“If the Dodd amendment to strip legal immunity had passed, an idea supported only by the far left, there would have been no deal.  Without this bipartisan agreement our terrorist surveillance program would cease to be effective, exposing out country to many dangers.

“I am pleased that 66 Senators, both Republicans and Democrats, voted to reject the Dodd amendment that would have unraveled the bipartisan agreement.  I am disappointed, but not surprised, that Senator Obama could not muster the courage to do likewise.

“Despite efforts to kill this agreement, the Senate has risen above political gamesmanship to make our country safer.  This bill will provide American law enforcement and intelligence agencies with the tools they need to monitor terrorist suspects overseas and win the global war on terror.”


Jul 09 2008

WASHINGTON -- U.S. Senator Lindsey Graham (R-South Carolina) made this statement.


“I have and will continue to support finding a permanent solution to the physician reimbursement formula.  However, I truly believe the bill passed by the Senate today does great harm to Medicare Advantage, a program enjoyed by thousands of South Carolina seniors that allows them more choice in their health care.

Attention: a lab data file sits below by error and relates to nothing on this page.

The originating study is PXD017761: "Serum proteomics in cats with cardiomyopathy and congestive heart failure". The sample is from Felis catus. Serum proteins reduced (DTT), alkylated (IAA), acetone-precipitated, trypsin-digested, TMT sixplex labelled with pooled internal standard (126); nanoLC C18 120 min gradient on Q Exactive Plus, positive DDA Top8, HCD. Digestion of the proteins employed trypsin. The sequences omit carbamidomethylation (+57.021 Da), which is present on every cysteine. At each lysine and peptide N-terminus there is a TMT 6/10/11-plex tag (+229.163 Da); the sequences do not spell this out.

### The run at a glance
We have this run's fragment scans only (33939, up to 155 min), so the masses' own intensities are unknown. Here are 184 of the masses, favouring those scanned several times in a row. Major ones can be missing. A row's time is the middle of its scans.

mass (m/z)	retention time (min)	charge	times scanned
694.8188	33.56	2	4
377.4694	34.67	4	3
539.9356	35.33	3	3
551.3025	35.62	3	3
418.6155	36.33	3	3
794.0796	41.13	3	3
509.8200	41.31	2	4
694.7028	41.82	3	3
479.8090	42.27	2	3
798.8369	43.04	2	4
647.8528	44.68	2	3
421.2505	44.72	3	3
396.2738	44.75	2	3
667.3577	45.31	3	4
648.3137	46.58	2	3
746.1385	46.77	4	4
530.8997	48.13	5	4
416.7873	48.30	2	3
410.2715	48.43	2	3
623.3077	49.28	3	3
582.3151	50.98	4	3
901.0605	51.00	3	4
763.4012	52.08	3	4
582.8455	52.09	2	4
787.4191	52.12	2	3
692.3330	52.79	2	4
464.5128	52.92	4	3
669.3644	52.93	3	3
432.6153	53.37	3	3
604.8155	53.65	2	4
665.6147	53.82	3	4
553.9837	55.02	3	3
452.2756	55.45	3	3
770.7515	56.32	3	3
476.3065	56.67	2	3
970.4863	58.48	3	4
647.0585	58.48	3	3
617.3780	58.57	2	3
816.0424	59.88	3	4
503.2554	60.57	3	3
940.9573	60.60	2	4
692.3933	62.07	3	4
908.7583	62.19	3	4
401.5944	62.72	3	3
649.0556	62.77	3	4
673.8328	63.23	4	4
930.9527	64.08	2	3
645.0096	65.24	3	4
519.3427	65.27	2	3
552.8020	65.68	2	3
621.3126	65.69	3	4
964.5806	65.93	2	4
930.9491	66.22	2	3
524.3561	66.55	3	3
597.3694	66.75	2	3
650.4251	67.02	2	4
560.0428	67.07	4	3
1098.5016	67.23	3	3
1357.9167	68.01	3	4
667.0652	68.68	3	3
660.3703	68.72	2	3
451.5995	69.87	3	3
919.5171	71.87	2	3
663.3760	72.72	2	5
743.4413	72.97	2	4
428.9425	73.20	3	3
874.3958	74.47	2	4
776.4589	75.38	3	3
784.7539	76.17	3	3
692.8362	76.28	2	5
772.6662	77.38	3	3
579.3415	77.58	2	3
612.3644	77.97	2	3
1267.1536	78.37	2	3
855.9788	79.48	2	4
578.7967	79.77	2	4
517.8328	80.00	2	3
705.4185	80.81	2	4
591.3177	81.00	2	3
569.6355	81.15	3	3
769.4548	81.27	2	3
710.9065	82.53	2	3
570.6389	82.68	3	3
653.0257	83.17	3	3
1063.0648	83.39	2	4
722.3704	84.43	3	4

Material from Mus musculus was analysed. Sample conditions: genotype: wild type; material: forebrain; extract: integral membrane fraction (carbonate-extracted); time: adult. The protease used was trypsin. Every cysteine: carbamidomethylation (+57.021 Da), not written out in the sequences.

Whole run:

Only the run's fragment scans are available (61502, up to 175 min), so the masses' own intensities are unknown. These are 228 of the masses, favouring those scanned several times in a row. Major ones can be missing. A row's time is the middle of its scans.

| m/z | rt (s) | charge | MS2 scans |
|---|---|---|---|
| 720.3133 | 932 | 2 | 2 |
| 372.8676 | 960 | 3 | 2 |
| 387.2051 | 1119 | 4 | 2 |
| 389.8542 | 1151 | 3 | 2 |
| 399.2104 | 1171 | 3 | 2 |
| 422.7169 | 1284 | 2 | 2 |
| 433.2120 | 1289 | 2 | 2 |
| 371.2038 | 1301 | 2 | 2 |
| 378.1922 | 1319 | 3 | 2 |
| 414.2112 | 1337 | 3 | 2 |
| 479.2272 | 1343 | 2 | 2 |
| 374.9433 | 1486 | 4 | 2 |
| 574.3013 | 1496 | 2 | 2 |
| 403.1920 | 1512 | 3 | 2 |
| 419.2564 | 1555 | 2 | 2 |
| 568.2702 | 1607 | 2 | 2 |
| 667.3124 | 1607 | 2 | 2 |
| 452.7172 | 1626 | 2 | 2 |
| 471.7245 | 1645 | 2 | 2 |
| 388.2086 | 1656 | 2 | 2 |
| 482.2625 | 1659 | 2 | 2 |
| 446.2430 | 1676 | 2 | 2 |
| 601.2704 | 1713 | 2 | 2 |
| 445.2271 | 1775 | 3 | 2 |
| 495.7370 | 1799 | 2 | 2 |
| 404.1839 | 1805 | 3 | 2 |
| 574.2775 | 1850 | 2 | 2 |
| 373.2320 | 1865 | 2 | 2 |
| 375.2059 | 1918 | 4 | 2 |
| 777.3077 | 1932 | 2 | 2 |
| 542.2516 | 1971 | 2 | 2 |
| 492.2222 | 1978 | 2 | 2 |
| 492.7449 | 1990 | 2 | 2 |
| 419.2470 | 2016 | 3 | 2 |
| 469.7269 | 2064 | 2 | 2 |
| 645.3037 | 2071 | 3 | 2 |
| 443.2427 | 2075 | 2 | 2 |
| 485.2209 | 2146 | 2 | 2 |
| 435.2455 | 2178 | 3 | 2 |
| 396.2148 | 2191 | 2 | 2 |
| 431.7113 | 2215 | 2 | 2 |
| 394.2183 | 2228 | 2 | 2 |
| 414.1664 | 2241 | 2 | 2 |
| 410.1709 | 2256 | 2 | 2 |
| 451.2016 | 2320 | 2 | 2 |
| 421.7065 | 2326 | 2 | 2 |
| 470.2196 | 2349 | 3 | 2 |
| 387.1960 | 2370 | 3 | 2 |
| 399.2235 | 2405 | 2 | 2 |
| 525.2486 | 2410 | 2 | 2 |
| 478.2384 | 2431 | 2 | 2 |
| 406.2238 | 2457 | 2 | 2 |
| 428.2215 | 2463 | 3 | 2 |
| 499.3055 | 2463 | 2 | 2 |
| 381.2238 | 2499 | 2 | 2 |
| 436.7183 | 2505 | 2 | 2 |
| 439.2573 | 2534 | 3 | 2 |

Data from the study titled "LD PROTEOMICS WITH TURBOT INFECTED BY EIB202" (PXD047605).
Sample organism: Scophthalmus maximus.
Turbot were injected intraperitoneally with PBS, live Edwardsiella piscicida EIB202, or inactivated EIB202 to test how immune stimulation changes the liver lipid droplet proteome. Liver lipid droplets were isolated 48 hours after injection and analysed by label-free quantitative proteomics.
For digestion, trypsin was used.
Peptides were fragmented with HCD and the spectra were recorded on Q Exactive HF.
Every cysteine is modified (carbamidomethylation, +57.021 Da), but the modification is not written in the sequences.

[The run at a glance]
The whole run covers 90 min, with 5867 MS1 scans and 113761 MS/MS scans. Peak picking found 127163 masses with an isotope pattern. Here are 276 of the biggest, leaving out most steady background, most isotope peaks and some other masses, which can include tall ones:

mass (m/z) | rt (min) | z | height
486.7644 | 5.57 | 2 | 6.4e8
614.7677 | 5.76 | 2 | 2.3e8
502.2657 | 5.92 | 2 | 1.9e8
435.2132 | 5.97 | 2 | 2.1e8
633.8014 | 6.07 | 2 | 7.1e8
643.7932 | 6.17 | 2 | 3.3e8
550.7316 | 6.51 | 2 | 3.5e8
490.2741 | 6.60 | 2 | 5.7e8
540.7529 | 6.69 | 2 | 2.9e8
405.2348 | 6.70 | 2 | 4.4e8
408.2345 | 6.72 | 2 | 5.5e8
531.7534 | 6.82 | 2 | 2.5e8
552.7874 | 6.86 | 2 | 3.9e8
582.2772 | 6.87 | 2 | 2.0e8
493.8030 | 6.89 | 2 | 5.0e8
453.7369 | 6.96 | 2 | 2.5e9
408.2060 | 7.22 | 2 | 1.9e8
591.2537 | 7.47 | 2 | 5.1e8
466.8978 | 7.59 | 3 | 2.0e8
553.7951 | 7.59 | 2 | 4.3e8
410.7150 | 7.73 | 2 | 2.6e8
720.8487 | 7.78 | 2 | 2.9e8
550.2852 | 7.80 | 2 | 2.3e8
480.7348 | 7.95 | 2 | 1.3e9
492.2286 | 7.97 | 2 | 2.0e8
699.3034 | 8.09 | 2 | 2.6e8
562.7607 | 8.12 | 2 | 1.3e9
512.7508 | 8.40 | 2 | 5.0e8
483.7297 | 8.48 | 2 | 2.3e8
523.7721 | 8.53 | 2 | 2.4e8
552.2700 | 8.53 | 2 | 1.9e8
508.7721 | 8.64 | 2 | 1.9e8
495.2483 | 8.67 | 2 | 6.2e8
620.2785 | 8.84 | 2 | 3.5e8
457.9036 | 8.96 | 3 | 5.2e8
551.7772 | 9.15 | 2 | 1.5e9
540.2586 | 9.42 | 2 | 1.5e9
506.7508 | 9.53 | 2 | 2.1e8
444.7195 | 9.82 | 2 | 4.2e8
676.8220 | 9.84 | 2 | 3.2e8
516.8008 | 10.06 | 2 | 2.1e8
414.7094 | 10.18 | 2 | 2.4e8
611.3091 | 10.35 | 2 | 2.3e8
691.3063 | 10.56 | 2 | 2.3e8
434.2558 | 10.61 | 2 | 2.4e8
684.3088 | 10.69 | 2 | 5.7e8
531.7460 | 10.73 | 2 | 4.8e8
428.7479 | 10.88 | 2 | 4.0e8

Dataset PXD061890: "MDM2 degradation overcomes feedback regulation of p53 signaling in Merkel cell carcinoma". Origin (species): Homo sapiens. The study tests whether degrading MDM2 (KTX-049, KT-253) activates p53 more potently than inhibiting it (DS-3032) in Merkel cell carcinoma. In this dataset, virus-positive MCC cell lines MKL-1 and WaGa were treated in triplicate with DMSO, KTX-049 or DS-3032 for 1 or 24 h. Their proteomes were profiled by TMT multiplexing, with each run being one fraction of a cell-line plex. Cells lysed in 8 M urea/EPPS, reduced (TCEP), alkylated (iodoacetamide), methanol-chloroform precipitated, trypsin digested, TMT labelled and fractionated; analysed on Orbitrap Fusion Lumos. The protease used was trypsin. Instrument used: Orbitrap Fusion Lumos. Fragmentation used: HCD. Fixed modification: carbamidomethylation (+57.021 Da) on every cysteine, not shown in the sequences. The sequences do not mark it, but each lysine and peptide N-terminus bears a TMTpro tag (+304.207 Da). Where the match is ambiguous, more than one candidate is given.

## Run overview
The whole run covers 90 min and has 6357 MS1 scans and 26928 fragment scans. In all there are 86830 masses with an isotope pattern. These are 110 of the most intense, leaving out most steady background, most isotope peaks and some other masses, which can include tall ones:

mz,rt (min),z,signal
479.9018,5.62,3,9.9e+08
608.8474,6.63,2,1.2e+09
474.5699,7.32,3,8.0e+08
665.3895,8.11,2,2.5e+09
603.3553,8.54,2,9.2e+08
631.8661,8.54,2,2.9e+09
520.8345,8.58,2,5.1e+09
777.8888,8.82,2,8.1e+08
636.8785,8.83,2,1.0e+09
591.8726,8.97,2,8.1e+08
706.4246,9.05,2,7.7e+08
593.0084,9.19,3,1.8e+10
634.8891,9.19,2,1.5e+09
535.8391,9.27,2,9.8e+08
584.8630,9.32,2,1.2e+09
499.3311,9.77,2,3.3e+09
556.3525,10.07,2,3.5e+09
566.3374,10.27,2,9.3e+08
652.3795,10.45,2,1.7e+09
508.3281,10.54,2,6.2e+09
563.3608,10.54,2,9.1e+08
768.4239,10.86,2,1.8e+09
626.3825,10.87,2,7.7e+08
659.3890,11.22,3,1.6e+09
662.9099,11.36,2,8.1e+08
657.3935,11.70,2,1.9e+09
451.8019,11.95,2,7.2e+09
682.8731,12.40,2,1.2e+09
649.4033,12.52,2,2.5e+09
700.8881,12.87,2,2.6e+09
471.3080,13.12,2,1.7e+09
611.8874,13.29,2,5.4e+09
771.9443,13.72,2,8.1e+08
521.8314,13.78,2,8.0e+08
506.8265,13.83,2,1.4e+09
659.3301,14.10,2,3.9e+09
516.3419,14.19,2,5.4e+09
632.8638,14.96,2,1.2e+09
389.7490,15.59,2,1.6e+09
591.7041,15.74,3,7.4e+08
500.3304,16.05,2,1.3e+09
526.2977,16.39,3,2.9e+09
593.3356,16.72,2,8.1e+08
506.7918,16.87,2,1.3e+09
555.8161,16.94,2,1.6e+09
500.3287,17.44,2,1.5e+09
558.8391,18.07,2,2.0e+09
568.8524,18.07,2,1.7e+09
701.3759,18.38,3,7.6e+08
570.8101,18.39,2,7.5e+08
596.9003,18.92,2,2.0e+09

“I will continue to try to solve this problem in a bipartisan manner that is in the best interests of doctors, seniors, and taxpayers.  I do not believe we should have to choose between helping doctors and destroying competition in Medicare.”







Jun 26 2008

WASHINGTON – U.S. Senator Lindsey Graham (R-South Carolina) today applauded the Supreme Court decision protecting the Second Amendment rights of Americans.


Graham had signed on to an amicus brief to the United States Supreme Court in the case of the District of Columbia v. Heller.  The brief was signed by Vice President Dick Cheney, 55 U.S. Senators, and 250 members of the U.S. House of Representatives.


Graham said: